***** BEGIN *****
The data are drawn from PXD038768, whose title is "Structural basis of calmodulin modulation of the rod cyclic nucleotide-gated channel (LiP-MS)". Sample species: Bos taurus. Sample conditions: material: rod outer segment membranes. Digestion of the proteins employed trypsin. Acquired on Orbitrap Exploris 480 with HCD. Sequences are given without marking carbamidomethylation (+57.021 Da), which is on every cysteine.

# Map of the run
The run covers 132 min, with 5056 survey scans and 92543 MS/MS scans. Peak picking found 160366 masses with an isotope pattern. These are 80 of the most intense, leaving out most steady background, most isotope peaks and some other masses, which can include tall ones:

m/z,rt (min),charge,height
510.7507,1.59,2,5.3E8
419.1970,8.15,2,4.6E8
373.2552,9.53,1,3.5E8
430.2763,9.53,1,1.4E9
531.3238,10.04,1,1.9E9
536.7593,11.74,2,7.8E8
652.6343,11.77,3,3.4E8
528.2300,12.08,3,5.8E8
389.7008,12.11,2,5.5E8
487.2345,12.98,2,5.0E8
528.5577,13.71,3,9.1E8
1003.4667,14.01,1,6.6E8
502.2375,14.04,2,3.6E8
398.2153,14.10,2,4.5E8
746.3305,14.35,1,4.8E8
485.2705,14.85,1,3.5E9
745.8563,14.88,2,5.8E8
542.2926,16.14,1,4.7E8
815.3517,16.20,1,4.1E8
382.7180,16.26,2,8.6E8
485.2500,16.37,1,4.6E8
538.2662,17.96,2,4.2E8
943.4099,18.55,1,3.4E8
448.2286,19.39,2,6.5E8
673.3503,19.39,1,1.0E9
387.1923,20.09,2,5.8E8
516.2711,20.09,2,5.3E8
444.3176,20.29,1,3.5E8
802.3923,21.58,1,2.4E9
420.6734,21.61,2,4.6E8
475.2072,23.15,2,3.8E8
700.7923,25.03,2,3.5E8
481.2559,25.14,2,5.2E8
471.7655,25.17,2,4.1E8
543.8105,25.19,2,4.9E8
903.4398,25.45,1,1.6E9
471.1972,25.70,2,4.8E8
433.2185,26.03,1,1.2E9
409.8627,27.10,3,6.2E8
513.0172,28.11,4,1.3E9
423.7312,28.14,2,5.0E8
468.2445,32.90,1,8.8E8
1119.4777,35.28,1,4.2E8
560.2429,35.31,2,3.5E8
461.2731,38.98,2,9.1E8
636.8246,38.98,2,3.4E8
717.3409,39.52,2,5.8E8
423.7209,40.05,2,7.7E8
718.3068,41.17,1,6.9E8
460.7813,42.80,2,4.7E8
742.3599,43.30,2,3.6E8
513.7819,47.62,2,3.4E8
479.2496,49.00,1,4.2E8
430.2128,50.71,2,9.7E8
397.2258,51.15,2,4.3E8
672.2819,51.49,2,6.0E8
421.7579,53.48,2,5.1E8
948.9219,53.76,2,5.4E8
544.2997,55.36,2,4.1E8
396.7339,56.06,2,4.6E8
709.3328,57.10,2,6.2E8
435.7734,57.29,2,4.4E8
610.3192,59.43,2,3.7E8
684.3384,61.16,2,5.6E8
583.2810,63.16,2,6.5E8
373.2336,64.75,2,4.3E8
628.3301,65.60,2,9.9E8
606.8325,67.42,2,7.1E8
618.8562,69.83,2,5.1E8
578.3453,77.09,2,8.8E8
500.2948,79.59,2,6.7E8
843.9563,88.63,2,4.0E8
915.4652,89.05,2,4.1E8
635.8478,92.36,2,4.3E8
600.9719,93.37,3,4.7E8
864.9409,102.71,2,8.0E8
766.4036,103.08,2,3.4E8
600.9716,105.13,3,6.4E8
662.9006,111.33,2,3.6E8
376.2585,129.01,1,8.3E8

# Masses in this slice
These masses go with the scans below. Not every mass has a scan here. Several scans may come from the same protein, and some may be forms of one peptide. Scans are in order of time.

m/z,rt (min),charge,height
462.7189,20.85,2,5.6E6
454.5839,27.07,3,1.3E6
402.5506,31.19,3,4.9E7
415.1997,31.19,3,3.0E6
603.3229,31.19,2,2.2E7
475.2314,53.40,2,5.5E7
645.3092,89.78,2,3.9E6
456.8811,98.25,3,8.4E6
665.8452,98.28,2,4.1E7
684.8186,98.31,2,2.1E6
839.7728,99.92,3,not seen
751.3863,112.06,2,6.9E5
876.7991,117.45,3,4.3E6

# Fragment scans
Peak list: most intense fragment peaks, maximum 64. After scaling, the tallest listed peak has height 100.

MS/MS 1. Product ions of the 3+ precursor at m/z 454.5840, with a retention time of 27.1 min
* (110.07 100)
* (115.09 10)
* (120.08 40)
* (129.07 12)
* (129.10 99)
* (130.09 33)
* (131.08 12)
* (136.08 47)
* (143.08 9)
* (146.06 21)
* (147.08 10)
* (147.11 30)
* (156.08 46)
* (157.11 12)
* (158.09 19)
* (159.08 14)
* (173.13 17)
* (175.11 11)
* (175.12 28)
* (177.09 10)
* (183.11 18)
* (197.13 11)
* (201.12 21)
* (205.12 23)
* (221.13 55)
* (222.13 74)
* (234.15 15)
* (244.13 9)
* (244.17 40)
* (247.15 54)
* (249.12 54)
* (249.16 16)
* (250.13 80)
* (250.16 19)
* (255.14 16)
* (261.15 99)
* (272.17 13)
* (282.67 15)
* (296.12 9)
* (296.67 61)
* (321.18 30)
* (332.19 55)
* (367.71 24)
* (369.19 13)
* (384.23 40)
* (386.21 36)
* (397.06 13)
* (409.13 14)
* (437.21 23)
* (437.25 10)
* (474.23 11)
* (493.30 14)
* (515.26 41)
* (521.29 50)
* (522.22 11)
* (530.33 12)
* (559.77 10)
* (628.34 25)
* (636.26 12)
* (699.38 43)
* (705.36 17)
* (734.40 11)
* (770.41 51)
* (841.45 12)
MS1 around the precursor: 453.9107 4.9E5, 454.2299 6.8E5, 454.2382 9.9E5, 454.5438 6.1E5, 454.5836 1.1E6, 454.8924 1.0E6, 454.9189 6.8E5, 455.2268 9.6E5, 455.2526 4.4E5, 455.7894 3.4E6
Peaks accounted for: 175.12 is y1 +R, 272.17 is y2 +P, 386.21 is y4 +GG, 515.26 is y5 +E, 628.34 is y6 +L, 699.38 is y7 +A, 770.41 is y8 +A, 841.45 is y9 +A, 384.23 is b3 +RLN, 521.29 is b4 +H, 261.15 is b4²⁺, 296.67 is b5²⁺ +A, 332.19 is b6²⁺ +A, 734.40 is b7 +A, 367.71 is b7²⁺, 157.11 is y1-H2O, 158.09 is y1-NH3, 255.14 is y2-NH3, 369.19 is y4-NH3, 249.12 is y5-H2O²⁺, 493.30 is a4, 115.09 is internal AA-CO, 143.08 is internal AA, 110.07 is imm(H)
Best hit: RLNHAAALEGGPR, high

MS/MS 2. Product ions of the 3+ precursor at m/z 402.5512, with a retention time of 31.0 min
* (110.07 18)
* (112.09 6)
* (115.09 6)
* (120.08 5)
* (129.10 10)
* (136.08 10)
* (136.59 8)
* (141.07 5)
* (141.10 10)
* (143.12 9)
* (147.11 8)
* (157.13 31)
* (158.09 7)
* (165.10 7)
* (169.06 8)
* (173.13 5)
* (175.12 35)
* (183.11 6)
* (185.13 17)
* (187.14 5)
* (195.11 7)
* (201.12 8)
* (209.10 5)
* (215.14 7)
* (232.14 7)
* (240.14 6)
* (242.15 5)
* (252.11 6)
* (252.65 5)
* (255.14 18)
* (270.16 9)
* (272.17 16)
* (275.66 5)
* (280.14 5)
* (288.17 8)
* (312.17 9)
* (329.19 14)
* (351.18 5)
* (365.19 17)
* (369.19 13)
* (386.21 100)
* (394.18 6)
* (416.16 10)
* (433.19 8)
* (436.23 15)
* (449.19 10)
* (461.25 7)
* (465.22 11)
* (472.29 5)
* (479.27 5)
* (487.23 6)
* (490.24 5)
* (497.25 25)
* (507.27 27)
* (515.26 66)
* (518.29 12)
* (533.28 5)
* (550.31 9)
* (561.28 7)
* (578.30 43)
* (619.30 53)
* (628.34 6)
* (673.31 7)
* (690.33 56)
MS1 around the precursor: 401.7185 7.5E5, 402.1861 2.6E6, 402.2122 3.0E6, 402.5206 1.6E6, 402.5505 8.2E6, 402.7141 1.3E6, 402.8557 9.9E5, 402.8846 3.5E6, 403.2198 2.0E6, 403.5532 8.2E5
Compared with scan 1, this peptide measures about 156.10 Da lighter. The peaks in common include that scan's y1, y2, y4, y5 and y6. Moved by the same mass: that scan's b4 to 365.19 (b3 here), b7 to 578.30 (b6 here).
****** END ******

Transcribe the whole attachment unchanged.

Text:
The data are drawn from PXD038768, whose title is "Structural basis of calmodulin modulation of the rod cyclic nucleotide-gated channel (LiP-MS)". Sample species: Bos taurus. Sample conditions: material: rod outer segment membranes. Digestion of the proteins employed trypsin. Acquired on Orbitrap Exploris 480 with HCD. Sequences are given without marking carbamidomethylation (+57.021 Da), which is on every cysteine.

# Map of the run
The run covers 132 min, with 5056 survey scans and 92543 MS/MS scans. Peak picking found 160366 masses with an isotope pattern. These are 80 of the most intense, leaving out most steady background, most isotope peaks and some other masses, which can include tall ones:

m/z,rt (min),charge,height
510.7507,1.59,2,5.3E8
419.1970,8.15,2,4.6E8
373.2552,9.53,1,3.5E8
430.2763,9.53,1,1.4E9
531.3238,10.04,1,1.9E9
536.7593,11.74,2,7.8E8
652.6343,11.77,3,3.4E8
528.2300,12.08,3,5.8E8
389.7008,12.11,2,5.5E8
487.2345,12.98,2,5.0E8
528.5577,13.71,3,9.1E8
1003.4667,14.01,1,6.6E8
502.2375,14.04,2,3.6E8
398.2153,14.10,2,4.5E8
746.3305,14.35,1,4.8E8
485.2705,14.85,1,3.5E9
745.8563,14.88,2,5.8E8
542.2926,16.14,1,4.7E8
815.3517,16.20,1,4.1E8
382.7180,16.26,2,8.6E8
485.2500,16.37,1,4.6E8
538.2662,17.96,2,4.2E8
943.4099,18.55,1,3.4E8
448.2286,19.39,2,6.5E8
673.3503,19.39,1,1.0E9
387.1923,20.09,2,5.8E8
516.2711,20.09,2,5.3E8
444.3176,20.29,1,3.5E8
802.3923,21.58,1,2.4E9
420.6734,21.61,2,4.6E8
475.2072,23.15,2,3.8E8
700.7923,25.03,2,3.5E8
481.2559,25.14,2,5.2E8
471.7655,25.17,2,4.1E8
543.8105,25.19,2,4.9E8
903.4398,25.45,1,1.6E9
471.1972,25.70,2,4.8E8
433.2185,26.03,1,1.2E9
409.8627,27.10,3,6.2E8
513.0172,28.11,4,1.3E9
423.7312,28.14,2,5.0E8
468.2445,32.90,1,8.8E8
1119.4777,35.28,1,4.2E8
560.2429,35.31,2,3.5E8
461.2731,38.98,2,9.1E8
636.8246,38.98,2,3.4E8
717.3409,39.52,2,5.8E8
423.7209,40.05,2,7.7E8
718.3068,41.17,1,6.9E8
460.7813,42.80,2,4.7E8
742.3599,43.30,2,3.6E8
513.7819,47.62,2,3.4E8
479.2496,49.00,1,4.2E8
430.2128,50.71,2,9.7E8
397.2258,51.15,2,4.3E8
672.2819,51.49,2,6.0E8
421.7579,53.48,2,5.1E8
948.9219,53.76,2,5.4E8
544.2997,55.36,2,4.1E8
396.7339,56.06,2,4.6E8
709.3328,57.10,2,6.2E8
435.7734,57.29,2,4.4E8
610.3192,59.43,2,3.7E8
684.3384,61.16,2,5.6E8
583.2810,63.16,2,6.5E8
373.2336,64.75,2,4.3E8
628.3301,65.60,2,9.9E8
606.8325,67.42,2,7.1E8
618.8562,69.83,2,5.1E8
578.3453,77.09,2,8.8E8
500.2948,79.59,2,6.7E8
843.9563,88.63,2,4.0E8
915.4652,89.05,2,4.1E8
635.8478,92.36,2,4.3E8
600.9719,93.37,3,4.7E8
864.9409,102.71,2,8.0E8
766.4036,103.08,2,3.4E8
600.9716,105.13,3,6.4E8
662.9006,111.33,2,3.6E8
376.2585,129.01,1,8.3E8

# Masses in this slice
These masses go with the scans below. Not every mass has a scan here. Several scans may come from the same protein, and some may be forms of one peptide. Scans are in order of time.

m/z,rt (min),charge,height
462.7189,20.85,2,5.6E6
454.5839,27.07,3,1.3E6
402.5506,31.19,3,4.9E7
415.1997,31.19,3,3.0E6
603.3229,31.19,2,2.2E7
475.2314,53.40,2,5.5E7
645.3092,89.78,2,3.9E6
456.8811,98.25,3,8.4E6
665.8452,98.28,2,4.1E7
684.8186,98.31,2,2.1E6
839.7728,99.92,3,not seen
751.3863,112.06,2,6.9E5
876.7991,117.45,3,4.3E6

# Fragment scans
Peak list: most intense fragment peaks, maximum 64. After scaling, the tallest listed peak has height 100.

MS/MS 1. Product ions of the 3+ precursor at m/z 454.5840, with a retention time of 27.1 min
* (110.07 100)
* (115.09 10)
* (120.08 40)
* (129.07 12)
* (129.10 99)
* (130.09 33)
* (131.08 12)
* (136.08 47)
* (143.08 9)
* (146.06 21)
* (147.08 10)
* (147.11 30)
* (156.08 46)
* (157.11 12)
* (158.09 19)
* (159.08 14)
* (173.13 17)
* (175.11 11)
* (175.12 28)
* (177.09 10)
* (183.11 18)
* (197.13 11)
* (201.12 21)
* (205.12 23)
* (221.13 55)
* (222.13 74)
* (234.15 15)
* (244.13 9)
* (244.17 40)
* (247.15 54)
* (249.12 54)
* (249.16 16)
* (250.13 80)
* (250.16 19)
* (255.14 16)
* (261.15 99)
* (272.17 13)
* (282.67 15)
* (296.12 9)
* (296.67 61)
* (321.18 30)
* (332.19 55)
* (367.71 24)
* (369.19 13)
* (384.23 40)
* (386.21 36)
* (397.06 13)
* (409.13 14)
* (437.21 23)
* (437.25 10)
* (474.23 11)
* (493.30 14)
* (515.26 41)
* (521.29 50)
* (522.22 11)
* (530.33 12)
* (559.77 10)
* (628.34 25)
* (636.26 12)
* (699.38 43)
* (705.36 17)
* (734.40 11)
* (770.41 51)
* (841.45 12)
MS1 around the precursor: 453.9107 4.9E5, 454.2299 6.8E5, 454.2382 9.9E5, 454.5438 6.1E5, 454.5836 1.1E6, 454.8924 1.0E6, 454.9189 6.8E5, 455.2268 9.6E5, 455.2526 4.4E5, 455.7894 3.4E6
Peaks accounted for: 175.12 is y1 +R, 272.17 is y2 +P, 386.21 is y4 +GG, 515.26 is y5 +E, 628.34 is y6 +L, 699.38 is y7 +A, 770.41 is y8 +A, 841.45 is y9 +A, 384.23 is b3 +RLN, 521.29 is b4 +H, 261.15 is b4²⁺, 296.67 is b5²⁺ +A, 332.19 is b6²⁺ +A, 734.40 is b7 +A, 367.71 is b7²⁺, 157.11 is y1-H2O, 158.09 is y1-NH3, 255.14 is y2-NH3, 369.19 is y4-NH3, 249.12 is y5-H2O²⁺, 493.30 is a4, 115.09 is internal AA-CO, 143.08 is internal AA, 110.07 is imm(H)
Best hit: RLNHAAALEGGPR, high

MS/MS 2. Product ions of the 3+ precursor at m/z 402.5512, with a retention time of 31.0 min
* (110.07 18)
* (112.09 6)
* (115.09 6)
* (120.08 5)
* (129.10 10)
* (136.08 10)
* (136.59 8)
* (141.07 5)
* (141.10 10)
* (143.12 9)
* (147.11 8)
* (157.13 31)
* (158.09 7)
* (165.10 7)
* (169.06 8)
* (173.13 5)
* (175.12 35)
* (183.11 6)
* (185.13 17)
* (187.14 5)
* (195.11 7)
* (201.12 8)
* (209.10 5)
* (215.14 7)
* (232.14 7)
* (240.14 6)
* (242.15 5)
* (252.11 6)
* (252.65 5)
* (255.14 18)
* (270.16 9)
* (272.17 16)
* (275.66 5)
* (280.14 5)
* (288.17 8)
* (312.17 9)
* (329.19 14)
* (351.18 5)
* (365.19 17)
* (369.19 13)
* (386.21 100)
* (394.18 6)
* (416.16 10)
* (433.19 8)
* (436.23 15)
* (449.19 10)
* (461.25 7)
* (465.22 11)
* (472.29 5)
* (479.27 5)
* (487.23 6)
* (490.24 5)
* (497.25 25)
* (507.27 27)
* (515.26 66)
* (518.29 12)
* (533.28 5)
* (550.31 9)
* (561.28 7)
* (578.30 43)
* (619.30 53)
* (628.34 6)
* (673.31 7)
* (690.33 56)
MS1 around the precursor: 401.7185 7.5E5, 402.1861 2.6E6, 402.2122 3.0E6, 402.5206 1.6E6, 402.5505 8.2E6, 402.7141 1.3E6, 402.8557 9.9E5, 402.8846 3.5E6, 403.2198 2.0E6, 403.5532 8.2E5
Compared with scan 1, this peptide measures about 156.10 Da lighter. The peaks in common include that scan's y1, y2, y4, y5 and y6. Moved by the same mass: that scan's b4 to 365.19 (b3 here), b7 to 578.30 (b6 here).